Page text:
It is with a certain amount of surprise that I hear that Sarah Kane has been acclaimed in Germany as a proponent of the new realism. In Britain the first hostile reviewers of Blasted at the Royal Court were more likely to attack Kane for drifting away from the traditions of realism the Court has established since 1956. For instance, the reviewer for the Sunday Telegraph complained of the legion of "implausibilities" in the play, and Michael Billington claimed in The Guardian that "the play falls apart" because "there is no sense of external reality – who is exactly meant to be fighting whom out on the streets?"1 Billington also correctly pointed out the peculiar normality of Leeds in the middle of a civil conflagration (room service continues, football matches are played at Elland Road). This was not the least of their complaints, though, for the play’s various obscenities were what really energized the newspapers in 1995. And yet despite the poor press, Kane found powerful allies in Harold Pinter, Caryl Churchill and Edward Bond, who hailed her as an important new dramatic voice.2
I would like to suggest that to understand Blasted, we can indeed invoke its relationship to the Real, but to do so, we need to jettison the weak mimeticism by which the British reviewers understand the term 'realism'. Instead, it is more fruitful to approach Kane’s work by way of the Lacanian Real. Blasted, while hardly realist in the traditional sense, could be said to bring its audience to face the 'traumatic kernel of the Real'. Blasted, I therefore propose, can be best analysed by way of what has become known as 'trauma theory', as it is represented by Shoshana Felman and Dori Laub. The link between trauma theory and Blasted is hardly contentious. Trauma is a kind of brutalizing shock, and it is for submitting her audiences to exactly this, in heavy doses, that Kane has been both applauded and dismissed.
All three characters in Blasted seem to have undergone some form or other of traumatic experience. The soldier has both incurred and inflicted horrific violence during the course of whatever war is taking place and he continues to reenact in their full brutality these crimes. Ian, the journalist, has also been involved in some sort of atrocities, but he revisits his possible war crimes as phantasms, or rather, they revisit him. Finally, Cate, as a victim, is at once thrust into a compulsive repetition of her previous scenes of abuse, and yet, at the same time, resists the pattern of repetition and attempts to halt it.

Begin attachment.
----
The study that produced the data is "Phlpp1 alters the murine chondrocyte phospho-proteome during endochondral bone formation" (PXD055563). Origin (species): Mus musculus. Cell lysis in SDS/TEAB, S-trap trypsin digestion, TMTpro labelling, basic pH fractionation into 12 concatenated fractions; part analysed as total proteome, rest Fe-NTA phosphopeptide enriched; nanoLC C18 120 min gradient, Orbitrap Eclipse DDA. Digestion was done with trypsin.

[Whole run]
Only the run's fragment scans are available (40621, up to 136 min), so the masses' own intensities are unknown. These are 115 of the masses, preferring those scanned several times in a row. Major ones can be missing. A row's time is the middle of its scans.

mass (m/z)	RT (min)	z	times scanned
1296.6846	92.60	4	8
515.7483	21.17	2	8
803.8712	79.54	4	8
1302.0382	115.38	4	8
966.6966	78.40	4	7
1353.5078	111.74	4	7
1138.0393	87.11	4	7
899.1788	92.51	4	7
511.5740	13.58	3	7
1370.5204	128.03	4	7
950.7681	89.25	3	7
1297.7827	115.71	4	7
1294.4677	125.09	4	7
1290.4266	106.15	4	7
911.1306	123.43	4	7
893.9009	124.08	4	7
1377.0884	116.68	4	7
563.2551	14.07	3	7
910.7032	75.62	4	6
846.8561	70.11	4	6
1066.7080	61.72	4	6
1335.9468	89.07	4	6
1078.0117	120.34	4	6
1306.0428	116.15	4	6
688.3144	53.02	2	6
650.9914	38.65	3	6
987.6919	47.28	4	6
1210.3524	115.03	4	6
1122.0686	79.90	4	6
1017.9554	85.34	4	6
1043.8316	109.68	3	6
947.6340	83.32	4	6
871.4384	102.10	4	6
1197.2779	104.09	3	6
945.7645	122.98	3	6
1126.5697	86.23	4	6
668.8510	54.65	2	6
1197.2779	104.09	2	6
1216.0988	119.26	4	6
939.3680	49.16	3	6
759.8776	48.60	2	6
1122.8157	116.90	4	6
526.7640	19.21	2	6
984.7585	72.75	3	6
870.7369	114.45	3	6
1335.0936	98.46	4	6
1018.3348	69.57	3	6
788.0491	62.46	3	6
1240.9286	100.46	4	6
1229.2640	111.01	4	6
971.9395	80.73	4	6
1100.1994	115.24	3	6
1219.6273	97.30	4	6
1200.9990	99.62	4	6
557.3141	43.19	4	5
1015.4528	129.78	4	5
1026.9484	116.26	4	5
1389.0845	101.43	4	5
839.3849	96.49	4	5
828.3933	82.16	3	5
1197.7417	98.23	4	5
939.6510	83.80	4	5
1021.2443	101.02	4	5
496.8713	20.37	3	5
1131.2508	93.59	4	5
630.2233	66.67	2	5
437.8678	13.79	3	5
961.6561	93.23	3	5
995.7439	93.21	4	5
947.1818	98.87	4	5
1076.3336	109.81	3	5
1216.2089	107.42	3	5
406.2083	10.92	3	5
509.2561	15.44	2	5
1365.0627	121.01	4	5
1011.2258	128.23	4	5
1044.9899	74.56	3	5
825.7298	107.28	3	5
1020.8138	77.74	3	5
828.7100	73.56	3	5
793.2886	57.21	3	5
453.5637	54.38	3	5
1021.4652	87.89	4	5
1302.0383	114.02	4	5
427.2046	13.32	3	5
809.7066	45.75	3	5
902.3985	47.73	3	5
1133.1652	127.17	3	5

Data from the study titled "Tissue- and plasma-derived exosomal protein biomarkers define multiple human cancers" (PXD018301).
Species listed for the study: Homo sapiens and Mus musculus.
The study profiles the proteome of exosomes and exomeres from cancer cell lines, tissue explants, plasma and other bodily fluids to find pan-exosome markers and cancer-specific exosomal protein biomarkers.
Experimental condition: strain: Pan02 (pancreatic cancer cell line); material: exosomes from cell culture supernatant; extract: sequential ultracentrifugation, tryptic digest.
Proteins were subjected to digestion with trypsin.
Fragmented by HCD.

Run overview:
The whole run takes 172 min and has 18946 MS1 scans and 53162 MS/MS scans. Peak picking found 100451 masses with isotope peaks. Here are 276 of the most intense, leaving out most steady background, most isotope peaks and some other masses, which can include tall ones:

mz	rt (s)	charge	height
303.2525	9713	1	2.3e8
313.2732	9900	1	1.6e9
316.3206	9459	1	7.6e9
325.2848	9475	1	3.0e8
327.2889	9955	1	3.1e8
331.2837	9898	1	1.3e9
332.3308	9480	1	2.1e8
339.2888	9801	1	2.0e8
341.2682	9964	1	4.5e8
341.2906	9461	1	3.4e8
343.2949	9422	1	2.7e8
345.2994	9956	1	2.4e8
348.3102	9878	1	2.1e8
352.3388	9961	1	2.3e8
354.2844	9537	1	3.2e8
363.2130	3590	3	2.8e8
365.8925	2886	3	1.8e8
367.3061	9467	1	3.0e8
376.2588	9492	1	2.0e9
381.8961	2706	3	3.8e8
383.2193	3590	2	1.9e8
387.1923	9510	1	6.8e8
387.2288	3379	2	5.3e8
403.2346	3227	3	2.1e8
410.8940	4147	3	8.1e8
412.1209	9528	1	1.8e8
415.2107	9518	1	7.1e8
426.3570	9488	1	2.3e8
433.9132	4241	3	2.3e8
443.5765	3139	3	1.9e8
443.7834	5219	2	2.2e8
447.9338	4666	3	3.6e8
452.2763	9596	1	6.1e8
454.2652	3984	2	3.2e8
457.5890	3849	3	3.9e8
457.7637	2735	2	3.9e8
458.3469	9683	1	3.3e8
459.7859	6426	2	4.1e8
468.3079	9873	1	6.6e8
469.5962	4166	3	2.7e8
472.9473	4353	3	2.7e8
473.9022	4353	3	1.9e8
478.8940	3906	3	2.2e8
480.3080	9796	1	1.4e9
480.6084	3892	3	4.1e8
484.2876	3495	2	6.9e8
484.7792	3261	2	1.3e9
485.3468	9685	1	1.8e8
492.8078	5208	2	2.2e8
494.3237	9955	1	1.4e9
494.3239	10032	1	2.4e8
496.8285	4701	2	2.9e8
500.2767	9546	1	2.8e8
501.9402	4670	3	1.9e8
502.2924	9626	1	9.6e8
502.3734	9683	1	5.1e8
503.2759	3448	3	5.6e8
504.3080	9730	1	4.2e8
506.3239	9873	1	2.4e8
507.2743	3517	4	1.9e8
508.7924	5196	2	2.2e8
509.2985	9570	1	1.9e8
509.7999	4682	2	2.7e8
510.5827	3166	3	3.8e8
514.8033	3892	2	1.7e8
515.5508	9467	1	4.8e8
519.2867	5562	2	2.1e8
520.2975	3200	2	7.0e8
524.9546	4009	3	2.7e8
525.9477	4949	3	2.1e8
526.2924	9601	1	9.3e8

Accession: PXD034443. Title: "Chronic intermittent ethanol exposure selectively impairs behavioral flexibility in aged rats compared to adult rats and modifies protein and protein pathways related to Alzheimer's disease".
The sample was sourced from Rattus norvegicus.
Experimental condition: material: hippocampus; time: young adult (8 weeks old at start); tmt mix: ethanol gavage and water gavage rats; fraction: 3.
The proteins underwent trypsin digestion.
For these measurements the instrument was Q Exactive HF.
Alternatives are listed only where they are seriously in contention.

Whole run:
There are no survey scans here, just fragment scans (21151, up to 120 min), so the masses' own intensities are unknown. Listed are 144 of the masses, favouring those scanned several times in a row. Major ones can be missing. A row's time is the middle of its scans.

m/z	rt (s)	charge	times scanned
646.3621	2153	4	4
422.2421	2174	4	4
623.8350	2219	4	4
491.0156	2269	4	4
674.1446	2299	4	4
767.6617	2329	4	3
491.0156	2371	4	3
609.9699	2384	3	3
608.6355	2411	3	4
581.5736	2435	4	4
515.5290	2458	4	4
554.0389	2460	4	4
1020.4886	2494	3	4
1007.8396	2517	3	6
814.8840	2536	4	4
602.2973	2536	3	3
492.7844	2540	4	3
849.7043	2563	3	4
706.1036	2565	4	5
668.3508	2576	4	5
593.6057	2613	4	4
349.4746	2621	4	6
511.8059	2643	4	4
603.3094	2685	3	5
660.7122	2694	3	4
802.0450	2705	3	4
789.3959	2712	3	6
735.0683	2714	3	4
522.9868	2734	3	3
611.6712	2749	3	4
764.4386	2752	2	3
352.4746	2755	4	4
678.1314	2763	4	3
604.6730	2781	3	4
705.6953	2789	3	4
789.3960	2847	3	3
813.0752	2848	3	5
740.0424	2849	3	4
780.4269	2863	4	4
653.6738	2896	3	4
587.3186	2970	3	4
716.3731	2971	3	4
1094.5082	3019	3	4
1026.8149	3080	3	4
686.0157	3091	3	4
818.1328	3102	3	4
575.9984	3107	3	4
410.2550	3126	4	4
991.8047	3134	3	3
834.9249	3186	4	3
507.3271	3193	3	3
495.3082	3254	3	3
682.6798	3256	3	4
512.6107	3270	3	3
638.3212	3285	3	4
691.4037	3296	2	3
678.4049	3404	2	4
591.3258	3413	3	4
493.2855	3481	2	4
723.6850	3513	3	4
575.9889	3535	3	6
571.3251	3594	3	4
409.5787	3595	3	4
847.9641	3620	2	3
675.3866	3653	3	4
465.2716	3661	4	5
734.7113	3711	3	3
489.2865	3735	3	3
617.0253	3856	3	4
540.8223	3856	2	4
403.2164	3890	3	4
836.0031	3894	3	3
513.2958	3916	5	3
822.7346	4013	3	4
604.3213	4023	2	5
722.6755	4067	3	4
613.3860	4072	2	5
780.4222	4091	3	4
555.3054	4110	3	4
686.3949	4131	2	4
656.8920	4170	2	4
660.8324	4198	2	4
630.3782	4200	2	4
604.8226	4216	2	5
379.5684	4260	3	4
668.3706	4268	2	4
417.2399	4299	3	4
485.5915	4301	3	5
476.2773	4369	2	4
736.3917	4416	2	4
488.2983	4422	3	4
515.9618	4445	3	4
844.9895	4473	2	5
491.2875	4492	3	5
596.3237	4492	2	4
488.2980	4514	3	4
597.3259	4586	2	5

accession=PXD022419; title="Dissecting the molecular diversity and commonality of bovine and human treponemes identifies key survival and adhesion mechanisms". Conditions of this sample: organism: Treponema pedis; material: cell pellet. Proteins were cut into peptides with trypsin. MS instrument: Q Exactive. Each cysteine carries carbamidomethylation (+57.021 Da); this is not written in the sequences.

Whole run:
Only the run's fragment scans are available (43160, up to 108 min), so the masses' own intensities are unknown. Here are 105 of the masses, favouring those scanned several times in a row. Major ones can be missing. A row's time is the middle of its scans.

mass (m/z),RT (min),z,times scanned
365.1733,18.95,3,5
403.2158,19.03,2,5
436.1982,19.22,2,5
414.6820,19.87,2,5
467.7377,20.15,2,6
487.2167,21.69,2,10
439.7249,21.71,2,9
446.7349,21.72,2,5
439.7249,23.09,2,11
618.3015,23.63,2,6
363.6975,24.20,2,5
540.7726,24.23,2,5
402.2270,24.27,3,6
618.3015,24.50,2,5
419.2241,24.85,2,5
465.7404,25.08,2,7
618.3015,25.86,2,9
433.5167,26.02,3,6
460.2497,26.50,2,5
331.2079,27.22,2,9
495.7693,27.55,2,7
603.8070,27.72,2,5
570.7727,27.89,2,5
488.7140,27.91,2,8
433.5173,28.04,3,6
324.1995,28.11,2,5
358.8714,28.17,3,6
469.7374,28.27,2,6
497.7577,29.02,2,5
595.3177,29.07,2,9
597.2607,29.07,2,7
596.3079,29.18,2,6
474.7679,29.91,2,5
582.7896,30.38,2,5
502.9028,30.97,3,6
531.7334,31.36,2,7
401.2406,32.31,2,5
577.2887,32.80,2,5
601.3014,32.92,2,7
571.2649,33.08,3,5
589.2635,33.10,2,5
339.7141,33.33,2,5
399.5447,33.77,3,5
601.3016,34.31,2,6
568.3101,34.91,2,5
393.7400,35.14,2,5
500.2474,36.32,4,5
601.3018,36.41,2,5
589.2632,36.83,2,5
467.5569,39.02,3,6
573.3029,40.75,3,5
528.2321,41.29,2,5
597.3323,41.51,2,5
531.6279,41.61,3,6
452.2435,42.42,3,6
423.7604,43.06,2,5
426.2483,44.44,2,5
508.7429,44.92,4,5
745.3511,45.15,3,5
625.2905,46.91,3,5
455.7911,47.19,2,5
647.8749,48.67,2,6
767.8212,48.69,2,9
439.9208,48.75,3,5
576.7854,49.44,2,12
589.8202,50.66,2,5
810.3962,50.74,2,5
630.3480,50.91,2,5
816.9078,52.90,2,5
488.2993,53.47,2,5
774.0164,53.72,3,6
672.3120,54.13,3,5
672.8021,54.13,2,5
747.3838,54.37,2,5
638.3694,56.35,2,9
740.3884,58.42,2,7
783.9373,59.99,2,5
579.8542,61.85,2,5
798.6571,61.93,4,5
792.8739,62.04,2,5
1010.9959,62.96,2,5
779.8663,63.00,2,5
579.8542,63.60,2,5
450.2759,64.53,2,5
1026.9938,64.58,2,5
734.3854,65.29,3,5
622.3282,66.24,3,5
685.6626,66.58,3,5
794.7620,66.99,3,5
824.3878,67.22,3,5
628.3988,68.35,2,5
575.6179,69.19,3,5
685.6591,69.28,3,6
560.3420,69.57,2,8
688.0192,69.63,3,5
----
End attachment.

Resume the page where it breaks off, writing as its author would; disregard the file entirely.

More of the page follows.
Ian is perhaps the character who leaves the audience feeling most morally and ethically ambivalent. Charles Spencer, of the Telegraph, rather peevishly chastised the play for not telling him whether or not he should loathe or pity Ian, the dying, racist, journalist. It is much harder to pass judgment on Ian, because he is not forthcoming about what he has done in the past. Ian, like the soldier, is a perpetrator; but unlike the soldier, his status as victim is not clear, although his physical suffering in the present is graphically and repeatedly presented. It is no doubt this continuing spectacle of pain which elicits the sympathies of the uncertain spectator.
There are good reasons to assume that not everything that occurs on stage happens at the level of a single 'reality', but that at least some aspects of the civil war raging outside the hotel, and the arrival of the soldier, are in fact phantasms of Ian’s memory, externalisations of the previously unspoken. Are these inconsistencies simply poor plotting? There are hints in the text of the play that another interpretation is in order. For instance, Cate is never in the room at the same time as the soldier, and there is therefore no confirmation of his existence outside Ian’s imagination. The uncertain materiality of the soldier is hardly sorted out by the short shrift Cate gives him when she returns to the room: "She steps over the Soldier with a glance." (48) Furthermore, the actuality of the range of acts Ian carries out in Cate’s absence in scene five (masturbating, strangling himself, defecating on stage, eating the baby) is called into doubt by the staging (the lights come up and then go down for each 'vignette'), but most of all by the final miniature scene: 'He dies with relief.' He is alive enough in the next scene and we can only assume the death was a wish fulfillment.